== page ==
Back in 2016, the hot new Eastside restaurant was Salazar. This Sonoran-style Mexican spot was the area’s ultimate destination. And rightfully so—the food was inventive and the outdoor patio felt like you were on vacation in Austin.

But much like your mild interest in rainbow bagels, Salazar’s reign as one of the Eastside’s great restaurants was ultimately short-lived. There are several reasons why (chef turnover, increased local competition), but the main issue at Salazar is simple—the once-remarkable food has become decidedly average. But that doesn’t mean you should write the place off completely.

Whether you’ve been going to Salazar for years or you’re just hearing about it, know the space itself is still great. In our Salazar review from 2016 (we gave it an 8.9 rating, by the way), we remarked that the desert-like patio and indoor/outdoor bar concept felt objectively different and mentioned that every LA restaurant should use both as blueprints. We still feel that way. It doesn’t matter if you come here on a quiet Tuesday night or for a boozy Sunday brunch, Salazar’s patio remains one of the best in town. And not just because it’s well-designed or looks pretty on Instagram. The patio creates a sense of escapism—as if you’ve left LA for a few hours and didn’t pay airfare to get there. Salazar still does that better than anyone. It’s the food that no longer holds up its end of the bargain.

Salazar review image

photo credit: Holly Liss

To be clear, the food at Salazar is fully serviceable, and in the case of specific dishes like the cóctel de camaróne (jumbo shrimp cocktail), even memorable. But when you’re eating at a place that once served an al pastor taco so technically perfect you’d drive straight from LAX in rush-hour traffic to eat it, serviceable suddenly feels slightly inadequate. Is Salazar still worth a visit? Of course, but come with the expectation to snack and have some drinks with friends, not feast on a life-changing meal.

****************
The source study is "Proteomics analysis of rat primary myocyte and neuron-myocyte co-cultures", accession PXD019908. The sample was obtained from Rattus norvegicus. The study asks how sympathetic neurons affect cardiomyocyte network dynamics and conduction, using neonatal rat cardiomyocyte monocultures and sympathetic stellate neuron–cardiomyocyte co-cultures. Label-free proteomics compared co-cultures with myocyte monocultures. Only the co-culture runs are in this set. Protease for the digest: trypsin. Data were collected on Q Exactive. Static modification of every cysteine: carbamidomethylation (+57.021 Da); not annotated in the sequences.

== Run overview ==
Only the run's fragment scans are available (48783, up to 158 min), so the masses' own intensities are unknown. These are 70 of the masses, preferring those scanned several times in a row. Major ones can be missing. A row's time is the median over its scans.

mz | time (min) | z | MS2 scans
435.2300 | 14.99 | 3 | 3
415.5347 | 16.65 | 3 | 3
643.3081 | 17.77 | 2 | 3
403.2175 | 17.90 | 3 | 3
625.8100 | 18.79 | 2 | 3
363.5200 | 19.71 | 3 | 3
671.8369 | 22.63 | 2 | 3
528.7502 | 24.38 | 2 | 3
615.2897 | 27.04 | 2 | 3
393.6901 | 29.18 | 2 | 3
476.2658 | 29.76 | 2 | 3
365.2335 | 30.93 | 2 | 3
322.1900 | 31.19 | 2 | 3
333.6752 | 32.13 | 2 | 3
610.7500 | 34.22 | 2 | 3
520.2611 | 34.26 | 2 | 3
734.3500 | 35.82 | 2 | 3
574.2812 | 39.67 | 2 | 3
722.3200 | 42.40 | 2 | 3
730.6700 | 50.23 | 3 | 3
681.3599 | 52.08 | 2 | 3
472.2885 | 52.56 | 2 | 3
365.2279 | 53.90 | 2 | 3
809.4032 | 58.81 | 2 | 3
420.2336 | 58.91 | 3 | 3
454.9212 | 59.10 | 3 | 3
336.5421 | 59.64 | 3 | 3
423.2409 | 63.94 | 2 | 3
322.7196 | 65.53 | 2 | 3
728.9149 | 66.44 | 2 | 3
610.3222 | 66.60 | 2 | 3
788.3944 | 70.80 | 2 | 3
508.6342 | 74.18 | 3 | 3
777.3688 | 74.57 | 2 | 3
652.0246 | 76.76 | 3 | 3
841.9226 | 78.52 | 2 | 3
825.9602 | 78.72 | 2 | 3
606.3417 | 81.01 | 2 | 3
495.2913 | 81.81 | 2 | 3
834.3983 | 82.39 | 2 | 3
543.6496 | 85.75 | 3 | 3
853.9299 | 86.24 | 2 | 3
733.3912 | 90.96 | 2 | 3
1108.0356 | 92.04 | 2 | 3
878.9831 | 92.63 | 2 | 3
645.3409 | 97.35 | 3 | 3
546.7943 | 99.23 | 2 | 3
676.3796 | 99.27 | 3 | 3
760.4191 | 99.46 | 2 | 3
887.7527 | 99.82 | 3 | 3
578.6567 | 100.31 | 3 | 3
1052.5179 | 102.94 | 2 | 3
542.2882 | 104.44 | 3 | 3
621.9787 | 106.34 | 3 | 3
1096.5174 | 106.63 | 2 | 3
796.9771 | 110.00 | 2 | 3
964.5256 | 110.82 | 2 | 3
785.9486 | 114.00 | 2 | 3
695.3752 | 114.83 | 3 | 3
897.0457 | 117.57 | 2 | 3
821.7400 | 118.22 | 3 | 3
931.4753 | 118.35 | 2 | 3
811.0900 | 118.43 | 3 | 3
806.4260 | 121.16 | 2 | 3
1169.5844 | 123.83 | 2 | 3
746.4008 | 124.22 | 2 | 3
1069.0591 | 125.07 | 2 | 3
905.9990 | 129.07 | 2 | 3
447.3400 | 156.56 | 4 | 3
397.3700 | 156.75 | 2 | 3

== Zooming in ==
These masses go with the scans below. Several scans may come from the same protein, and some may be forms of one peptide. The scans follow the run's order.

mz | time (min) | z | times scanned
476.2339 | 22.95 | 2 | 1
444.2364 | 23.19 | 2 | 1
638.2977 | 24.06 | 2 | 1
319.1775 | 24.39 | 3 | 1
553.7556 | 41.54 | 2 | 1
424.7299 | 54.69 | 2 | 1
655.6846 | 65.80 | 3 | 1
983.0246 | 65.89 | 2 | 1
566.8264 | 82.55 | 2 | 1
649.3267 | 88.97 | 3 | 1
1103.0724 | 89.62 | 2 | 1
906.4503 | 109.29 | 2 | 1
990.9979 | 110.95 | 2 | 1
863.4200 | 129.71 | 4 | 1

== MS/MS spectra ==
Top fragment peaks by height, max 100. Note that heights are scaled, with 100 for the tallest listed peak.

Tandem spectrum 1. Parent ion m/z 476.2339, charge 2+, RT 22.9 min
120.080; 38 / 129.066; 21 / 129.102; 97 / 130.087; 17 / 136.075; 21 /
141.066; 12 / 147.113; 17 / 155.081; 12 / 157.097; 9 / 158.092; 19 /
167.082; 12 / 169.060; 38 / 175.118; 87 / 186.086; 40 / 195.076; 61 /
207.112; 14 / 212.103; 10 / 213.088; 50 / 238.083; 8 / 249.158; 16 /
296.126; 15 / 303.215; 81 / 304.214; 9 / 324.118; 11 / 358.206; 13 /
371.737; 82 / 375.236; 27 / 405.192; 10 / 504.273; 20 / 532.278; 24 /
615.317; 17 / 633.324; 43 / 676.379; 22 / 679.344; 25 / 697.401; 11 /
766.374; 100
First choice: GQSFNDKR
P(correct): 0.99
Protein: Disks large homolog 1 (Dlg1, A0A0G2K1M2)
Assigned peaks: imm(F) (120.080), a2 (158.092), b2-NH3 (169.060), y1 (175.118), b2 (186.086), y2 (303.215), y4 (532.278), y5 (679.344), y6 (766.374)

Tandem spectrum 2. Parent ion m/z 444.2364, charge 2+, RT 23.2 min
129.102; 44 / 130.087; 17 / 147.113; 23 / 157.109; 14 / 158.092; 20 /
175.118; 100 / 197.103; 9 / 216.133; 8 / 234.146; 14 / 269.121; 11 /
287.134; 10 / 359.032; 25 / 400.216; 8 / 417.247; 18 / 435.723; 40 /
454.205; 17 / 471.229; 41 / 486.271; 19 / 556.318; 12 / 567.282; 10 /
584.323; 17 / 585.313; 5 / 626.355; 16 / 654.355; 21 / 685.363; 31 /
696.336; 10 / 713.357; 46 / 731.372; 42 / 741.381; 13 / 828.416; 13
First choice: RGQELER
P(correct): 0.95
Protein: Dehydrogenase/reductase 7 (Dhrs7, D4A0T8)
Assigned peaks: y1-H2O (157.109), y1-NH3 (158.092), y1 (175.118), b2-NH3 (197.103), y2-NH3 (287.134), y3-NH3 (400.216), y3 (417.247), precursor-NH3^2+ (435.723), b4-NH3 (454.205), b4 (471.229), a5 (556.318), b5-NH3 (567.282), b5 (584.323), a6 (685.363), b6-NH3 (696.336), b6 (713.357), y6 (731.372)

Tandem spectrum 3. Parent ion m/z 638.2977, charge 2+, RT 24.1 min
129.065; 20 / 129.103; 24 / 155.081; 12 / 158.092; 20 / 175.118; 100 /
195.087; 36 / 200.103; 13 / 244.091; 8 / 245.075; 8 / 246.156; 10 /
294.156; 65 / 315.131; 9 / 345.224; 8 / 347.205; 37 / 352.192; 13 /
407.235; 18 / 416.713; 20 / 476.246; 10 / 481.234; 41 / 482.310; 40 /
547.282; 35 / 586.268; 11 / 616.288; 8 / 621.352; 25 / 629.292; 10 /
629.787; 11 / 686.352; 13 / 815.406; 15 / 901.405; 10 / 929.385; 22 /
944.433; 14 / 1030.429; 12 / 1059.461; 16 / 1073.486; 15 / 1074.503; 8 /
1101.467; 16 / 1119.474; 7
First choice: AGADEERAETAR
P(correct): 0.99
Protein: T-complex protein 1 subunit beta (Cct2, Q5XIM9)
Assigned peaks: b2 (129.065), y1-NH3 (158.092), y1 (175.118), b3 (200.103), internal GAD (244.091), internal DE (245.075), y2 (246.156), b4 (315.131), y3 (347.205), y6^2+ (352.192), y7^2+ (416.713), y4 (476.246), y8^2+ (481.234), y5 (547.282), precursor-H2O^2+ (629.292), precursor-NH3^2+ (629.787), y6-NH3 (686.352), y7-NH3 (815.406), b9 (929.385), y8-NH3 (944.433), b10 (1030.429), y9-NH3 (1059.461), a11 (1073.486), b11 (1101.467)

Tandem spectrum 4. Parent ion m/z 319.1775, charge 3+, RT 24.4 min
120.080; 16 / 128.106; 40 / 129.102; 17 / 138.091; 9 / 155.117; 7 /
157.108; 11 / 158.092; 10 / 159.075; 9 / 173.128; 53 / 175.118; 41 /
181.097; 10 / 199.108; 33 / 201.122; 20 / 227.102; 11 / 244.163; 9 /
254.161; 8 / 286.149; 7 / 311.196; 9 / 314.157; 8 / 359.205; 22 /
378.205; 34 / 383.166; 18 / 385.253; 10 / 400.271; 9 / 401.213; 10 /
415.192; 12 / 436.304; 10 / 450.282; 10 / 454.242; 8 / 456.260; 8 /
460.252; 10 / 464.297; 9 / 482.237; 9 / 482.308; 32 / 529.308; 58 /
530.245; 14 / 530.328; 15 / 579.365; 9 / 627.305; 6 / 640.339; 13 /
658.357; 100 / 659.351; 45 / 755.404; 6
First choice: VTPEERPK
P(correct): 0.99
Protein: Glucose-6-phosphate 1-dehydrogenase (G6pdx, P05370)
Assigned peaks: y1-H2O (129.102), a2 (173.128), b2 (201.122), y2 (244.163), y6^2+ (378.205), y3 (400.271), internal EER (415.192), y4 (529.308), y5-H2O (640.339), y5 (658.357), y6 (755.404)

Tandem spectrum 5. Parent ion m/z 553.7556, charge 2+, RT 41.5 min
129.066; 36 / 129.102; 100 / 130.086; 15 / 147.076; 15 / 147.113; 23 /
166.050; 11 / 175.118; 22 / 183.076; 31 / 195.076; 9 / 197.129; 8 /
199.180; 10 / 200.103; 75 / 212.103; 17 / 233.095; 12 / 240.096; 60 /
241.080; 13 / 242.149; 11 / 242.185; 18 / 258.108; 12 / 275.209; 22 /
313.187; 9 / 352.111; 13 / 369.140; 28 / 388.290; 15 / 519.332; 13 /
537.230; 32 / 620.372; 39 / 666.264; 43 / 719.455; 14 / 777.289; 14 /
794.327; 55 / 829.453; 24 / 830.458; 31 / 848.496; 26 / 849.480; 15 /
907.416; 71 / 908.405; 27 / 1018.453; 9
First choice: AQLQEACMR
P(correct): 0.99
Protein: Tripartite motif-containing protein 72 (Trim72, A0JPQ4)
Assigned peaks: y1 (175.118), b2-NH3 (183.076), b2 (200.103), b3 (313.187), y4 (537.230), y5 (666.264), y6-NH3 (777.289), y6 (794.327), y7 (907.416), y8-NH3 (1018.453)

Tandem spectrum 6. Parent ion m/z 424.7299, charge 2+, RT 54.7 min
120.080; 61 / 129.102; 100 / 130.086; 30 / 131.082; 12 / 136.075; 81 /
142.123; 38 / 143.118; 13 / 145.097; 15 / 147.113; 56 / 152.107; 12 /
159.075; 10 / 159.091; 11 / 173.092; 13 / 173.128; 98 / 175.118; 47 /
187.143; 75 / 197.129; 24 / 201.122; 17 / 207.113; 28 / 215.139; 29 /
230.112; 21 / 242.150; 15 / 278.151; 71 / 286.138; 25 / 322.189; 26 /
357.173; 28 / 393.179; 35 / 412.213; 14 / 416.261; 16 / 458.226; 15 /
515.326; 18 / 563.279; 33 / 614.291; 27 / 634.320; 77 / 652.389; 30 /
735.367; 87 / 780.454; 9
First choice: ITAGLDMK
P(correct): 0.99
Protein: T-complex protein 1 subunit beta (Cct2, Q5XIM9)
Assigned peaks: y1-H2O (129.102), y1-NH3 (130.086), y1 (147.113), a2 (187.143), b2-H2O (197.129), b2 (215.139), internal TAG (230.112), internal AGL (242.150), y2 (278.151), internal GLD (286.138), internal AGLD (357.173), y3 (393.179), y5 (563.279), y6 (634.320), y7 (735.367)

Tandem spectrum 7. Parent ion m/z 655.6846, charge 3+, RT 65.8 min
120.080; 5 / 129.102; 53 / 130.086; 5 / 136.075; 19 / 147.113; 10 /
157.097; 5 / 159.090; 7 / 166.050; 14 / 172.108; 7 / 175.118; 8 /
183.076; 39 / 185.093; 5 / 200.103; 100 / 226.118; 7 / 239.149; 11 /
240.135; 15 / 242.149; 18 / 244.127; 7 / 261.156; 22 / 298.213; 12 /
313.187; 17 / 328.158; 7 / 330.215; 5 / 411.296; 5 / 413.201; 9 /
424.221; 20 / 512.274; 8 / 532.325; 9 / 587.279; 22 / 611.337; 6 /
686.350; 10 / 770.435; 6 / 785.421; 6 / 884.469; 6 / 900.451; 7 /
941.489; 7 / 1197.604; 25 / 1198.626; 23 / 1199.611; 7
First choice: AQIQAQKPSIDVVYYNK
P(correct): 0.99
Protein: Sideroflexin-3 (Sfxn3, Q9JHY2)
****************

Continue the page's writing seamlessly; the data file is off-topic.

Even though the original translucent flour tortillas have been replaced by a thicker, less-revelatory version, ordering a plate of tacos is still a move we endorse. Throw in spicy aguachiles for the table, keep the chips and salsa bowls replenished at all times, and you’ve got the ideal dinner situation at Salazar. The larger grilled-meat plates are all fairly mediocre, so skip that section in lieu of another round of palomas or pomegranate guacamole. Both of those things will serve you better in this scenario, anyway.

Sure, Salazar isn’t the game-changing destination restaurant it once was, and that’s OK. It’s still a great place to hang out, knock back a few palomas, and get out of LA, if only psychologically.

Food Rundown

Chips And Salsa

In a city where free chips and salsa are a birthright, paying $6 might seem offensive. But once you taste the thick, house-made chips and slightly smoky vaquera salsa, you’ll feel OK about it. Besides, refills are unlimited.

Salazar review image

photo credit: Holly Liss

Al Pastor Tacos

It may seem counterintuitive to come to a restaurant with a full menu and concentrate on the tacos, but that’s what you’re going to do here. The al pastor is our favorite, but as long as those house-made tortillas are wrapped around the outside, we don’t really care what’s inside.

Coctel de Camerone

This is our favorite dish currently being served at Salazar. Cooked right on the mesquite grill, the jumbo shrimp themselves are savory, slightly sweet, and what everyone will be talking about after the meal.


Plain and simple, this is a bad salad. On our last visit, it was basically a bowl of wilted mixed greens with some almonds, overripe peaches, and cubed goat cheese thrown on top. There is no reason to order this.


There are certainly better aguachiles around town, but we like this plate of raw snapper because it’s easily shareable and has a much-appreciated kick of heat at the end.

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